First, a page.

Waipu: Half a world away

By Glenys Bean

When Scottish settlers arrived in Waipu, they found a land with long, white sandy beaches, blue skies, and a seductive nature, writes Glenys Bean.

Waipu, with its blue skies and long white beaches, must have seemed like seventh heaven to the Scottish settlers. Photo / Northland Naturally
Waipu, with its blue skies and long white beaches, must have seemed like seventh heaven to the Scottish settlers. Photo / Northland Naturally

There's a picture of Reverend Norman McLeod hanging in a prominent place at the Waipu Heritage Centre that gives you some idea of what the charismatic preacher was like.

This isn't the kind of portrait you walk past and forget. McLeod's grey eyes bore into you and you feel the hair stand up on the back of your neck.

McLeod left Scotland in 1817 to lead a group of his followers around the world, via Nova Scotia, to found the tiny settlement of Waipu in 1853.

In Fiona Kidman's novel The Book of Secrets McLeod is described as a man with "a cruel mouth ... a lean hard mouth ... a thin face and eyes that looked like cool slate".

Others say he was a caring man who did what he believed was right for his people.

Either way, I wanted to explore the area where McLeod took his people. But first a little history.

After winning the battle of Culloden in 1746 the Hanoverian regime began confiscating land and destroying the clan system. With the social infrastructure in tatters by the early 1800s mass emigration was at its peak.

McLeod, fearing for his followers, led a group to Canada, where they endured the harsh winters for nearly 20 years. Hoping for a gentler climate, McLeod corresponded with Governor Sir George Grey about buying land in New Zealand and reached agreement to buy some 50,000 acres (20,230ha) north of the Brynderwyns, inland from Bream Bay, in the area now known as Waipu. Around 900 emigrated to Waipu.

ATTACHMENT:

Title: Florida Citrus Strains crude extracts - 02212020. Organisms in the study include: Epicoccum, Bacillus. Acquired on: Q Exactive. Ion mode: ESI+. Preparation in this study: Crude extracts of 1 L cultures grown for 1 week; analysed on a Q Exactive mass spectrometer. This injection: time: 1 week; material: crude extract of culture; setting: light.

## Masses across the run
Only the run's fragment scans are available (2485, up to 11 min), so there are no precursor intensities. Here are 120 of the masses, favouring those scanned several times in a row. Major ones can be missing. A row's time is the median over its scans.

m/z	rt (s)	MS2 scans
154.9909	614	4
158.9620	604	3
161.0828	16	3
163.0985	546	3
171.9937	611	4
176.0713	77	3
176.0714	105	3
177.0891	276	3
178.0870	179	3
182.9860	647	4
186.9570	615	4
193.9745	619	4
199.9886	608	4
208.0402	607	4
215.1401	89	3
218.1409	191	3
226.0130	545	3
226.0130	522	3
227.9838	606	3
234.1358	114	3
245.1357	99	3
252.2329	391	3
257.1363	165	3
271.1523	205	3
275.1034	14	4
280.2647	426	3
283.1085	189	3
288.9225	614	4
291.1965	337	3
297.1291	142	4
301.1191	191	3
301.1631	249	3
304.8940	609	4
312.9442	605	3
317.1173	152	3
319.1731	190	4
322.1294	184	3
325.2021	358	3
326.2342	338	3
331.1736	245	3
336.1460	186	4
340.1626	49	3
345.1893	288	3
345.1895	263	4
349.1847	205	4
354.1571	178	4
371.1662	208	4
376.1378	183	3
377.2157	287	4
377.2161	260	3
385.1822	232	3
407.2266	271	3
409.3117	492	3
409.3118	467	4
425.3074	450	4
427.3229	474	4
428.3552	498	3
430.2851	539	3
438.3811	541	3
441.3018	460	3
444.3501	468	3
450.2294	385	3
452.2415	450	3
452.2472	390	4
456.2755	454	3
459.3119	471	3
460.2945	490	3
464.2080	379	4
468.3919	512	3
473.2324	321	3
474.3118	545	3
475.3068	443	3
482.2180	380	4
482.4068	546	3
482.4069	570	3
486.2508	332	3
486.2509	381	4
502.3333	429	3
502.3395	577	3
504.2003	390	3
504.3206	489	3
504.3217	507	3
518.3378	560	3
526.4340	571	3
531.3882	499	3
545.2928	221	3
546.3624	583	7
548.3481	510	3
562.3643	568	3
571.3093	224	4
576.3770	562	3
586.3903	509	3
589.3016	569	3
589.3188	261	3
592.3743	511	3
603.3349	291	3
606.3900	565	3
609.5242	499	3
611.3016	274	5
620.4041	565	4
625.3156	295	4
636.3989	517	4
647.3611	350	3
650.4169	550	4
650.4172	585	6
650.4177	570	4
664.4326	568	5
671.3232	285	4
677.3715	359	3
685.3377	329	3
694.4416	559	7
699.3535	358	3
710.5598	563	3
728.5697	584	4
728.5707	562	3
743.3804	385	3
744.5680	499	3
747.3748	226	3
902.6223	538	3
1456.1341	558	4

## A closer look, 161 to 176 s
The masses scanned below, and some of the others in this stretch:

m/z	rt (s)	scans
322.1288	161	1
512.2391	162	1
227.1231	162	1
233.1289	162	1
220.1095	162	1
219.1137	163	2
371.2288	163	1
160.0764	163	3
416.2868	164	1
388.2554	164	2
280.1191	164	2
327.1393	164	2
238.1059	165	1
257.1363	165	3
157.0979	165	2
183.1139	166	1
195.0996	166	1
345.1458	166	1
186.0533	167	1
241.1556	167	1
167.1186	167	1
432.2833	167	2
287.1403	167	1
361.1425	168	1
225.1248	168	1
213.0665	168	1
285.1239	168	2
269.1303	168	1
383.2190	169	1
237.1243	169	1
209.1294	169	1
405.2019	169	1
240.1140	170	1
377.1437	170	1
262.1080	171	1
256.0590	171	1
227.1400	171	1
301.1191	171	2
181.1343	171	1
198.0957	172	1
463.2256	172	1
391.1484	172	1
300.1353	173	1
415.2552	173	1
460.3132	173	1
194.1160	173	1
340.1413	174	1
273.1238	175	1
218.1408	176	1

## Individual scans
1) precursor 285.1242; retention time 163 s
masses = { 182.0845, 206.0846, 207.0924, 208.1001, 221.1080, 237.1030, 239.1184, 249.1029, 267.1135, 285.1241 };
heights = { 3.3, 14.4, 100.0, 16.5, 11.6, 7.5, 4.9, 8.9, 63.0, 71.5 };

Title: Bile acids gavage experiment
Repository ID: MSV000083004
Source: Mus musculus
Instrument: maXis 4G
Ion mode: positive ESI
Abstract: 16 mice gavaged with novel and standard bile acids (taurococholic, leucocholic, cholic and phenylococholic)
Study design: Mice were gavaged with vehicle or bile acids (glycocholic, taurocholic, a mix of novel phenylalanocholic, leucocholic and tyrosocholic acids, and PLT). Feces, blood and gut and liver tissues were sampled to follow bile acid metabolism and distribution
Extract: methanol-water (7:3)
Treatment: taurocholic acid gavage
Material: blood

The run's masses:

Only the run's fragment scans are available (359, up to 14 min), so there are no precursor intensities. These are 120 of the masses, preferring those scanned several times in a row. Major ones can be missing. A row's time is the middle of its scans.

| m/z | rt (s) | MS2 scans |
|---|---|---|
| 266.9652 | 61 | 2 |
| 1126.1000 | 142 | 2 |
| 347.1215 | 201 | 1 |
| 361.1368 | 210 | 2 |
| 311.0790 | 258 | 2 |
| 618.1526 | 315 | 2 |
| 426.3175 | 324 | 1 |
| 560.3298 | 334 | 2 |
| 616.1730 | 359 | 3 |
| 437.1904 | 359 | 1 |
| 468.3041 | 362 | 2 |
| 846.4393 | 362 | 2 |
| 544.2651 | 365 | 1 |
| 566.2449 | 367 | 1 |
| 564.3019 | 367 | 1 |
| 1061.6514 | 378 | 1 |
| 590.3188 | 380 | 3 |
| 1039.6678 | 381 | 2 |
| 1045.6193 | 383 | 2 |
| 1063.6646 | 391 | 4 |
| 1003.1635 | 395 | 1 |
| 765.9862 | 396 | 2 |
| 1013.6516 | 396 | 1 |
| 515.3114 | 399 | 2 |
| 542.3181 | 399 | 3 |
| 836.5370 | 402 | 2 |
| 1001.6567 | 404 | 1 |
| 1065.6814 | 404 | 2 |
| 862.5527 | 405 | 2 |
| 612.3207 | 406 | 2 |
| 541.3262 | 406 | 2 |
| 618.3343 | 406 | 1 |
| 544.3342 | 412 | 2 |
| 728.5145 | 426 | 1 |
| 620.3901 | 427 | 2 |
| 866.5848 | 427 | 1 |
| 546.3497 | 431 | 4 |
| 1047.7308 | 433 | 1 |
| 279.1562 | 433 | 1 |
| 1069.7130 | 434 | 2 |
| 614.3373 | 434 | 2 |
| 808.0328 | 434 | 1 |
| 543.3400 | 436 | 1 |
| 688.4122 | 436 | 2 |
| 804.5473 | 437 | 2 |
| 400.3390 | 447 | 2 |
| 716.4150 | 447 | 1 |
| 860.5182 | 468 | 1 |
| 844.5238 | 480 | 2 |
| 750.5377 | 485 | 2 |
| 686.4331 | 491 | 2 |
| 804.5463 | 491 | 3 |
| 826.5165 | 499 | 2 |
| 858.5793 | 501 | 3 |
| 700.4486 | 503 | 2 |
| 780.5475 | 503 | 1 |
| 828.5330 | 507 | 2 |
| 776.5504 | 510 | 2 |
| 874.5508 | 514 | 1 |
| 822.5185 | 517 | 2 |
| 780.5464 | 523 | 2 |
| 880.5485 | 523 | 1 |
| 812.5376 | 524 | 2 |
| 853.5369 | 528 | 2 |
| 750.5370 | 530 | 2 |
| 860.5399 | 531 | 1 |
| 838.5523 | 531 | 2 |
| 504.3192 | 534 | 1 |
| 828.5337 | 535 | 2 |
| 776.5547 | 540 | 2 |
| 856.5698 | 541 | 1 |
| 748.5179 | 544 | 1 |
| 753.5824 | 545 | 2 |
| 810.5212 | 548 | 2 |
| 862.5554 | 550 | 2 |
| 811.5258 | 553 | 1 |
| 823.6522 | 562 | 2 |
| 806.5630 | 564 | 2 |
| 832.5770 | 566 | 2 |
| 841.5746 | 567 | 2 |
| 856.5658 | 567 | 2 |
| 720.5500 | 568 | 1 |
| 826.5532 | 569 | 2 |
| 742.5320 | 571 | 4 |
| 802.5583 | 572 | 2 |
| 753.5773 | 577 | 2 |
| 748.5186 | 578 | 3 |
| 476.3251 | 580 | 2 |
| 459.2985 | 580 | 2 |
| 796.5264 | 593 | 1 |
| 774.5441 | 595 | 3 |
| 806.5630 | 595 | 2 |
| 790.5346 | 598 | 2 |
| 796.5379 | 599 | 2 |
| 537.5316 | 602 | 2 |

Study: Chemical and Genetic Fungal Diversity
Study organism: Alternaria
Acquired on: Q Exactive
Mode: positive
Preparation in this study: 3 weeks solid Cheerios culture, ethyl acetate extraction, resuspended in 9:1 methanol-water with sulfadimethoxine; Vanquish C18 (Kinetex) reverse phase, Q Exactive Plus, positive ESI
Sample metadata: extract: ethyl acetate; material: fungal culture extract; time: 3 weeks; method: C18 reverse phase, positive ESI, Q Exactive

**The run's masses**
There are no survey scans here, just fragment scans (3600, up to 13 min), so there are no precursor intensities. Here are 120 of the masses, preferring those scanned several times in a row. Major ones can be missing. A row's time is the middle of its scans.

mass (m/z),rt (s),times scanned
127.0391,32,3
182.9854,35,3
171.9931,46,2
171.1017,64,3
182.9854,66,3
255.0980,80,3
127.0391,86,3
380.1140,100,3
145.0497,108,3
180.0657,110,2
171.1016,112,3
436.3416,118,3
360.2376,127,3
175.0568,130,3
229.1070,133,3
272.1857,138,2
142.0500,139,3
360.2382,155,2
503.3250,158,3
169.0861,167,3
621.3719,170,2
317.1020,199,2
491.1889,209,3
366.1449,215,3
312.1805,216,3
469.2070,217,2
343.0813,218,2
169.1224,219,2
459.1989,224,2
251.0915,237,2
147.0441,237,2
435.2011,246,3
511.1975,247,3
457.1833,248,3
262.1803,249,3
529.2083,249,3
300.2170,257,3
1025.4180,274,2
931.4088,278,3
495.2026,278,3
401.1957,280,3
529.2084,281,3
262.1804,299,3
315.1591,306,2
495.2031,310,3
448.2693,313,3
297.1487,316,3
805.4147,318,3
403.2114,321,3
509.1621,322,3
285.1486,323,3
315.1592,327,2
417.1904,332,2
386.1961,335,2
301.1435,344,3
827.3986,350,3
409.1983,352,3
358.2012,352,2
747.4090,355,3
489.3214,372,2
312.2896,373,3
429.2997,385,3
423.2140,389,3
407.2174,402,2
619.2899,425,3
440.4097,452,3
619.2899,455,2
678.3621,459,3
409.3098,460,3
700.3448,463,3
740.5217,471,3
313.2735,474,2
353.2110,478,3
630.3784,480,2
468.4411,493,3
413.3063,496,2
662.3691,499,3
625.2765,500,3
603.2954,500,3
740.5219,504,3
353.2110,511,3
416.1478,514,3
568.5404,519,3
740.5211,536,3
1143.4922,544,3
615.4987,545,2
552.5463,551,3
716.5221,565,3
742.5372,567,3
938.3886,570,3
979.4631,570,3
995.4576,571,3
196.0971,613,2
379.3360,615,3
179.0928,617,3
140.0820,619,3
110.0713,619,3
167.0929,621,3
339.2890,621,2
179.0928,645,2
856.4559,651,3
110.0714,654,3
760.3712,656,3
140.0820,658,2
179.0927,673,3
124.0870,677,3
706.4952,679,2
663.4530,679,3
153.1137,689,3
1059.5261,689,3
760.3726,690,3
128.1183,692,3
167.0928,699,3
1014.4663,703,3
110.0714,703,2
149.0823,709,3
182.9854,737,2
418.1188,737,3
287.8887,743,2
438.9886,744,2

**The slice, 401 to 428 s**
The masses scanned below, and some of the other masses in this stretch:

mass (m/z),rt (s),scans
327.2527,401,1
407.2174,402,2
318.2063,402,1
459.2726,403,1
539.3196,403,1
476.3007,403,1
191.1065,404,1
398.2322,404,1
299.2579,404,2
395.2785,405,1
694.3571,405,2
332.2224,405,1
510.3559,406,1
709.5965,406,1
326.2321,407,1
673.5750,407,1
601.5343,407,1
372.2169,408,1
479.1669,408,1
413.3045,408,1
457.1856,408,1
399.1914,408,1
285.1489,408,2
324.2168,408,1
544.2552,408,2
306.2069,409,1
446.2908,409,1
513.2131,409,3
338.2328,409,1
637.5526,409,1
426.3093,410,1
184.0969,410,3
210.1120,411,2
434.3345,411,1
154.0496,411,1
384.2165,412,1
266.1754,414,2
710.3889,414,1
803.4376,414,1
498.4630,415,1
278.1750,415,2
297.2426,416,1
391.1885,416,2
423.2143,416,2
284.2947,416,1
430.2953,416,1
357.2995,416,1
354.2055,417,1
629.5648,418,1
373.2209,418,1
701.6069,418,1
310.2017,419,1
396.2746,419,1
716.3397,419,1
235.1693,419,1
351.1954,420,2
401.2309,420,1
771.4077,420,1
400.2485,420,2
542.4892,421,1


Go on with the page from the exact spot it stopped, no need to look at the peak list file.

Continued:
Back to the present, I drove from Auckland through Warkworth and Wellsford before arriving at Kaiwaka, where I discovered Cafe Eutopia, which serves some of the best organic food in the north.

Staff can whip you up the lightest corn waffles or poached free-range eggs. To follow I decided on macadamia cake served with whipped cream. If you're an edgy cosmopolitan type you might blanch at the sandy floor and the earthy ferro cement architecture, but if you like something a bit different then check it out.

Just south of Waipu I stayed at Waihoihoi Lodge, which specialises in country living for women. There is a growing international market in women's tourism and owners Rosemary and Ngaire saw a gap locally.

Rosemary told me that the lodge could command higher room rates but, as she explained, "Charging a lot is a double-edged sword and it's good to be able to say yes to women who are students or women who travel alone. We're happy to cater for family groups, including men and children, but only if the group books the entire lodge."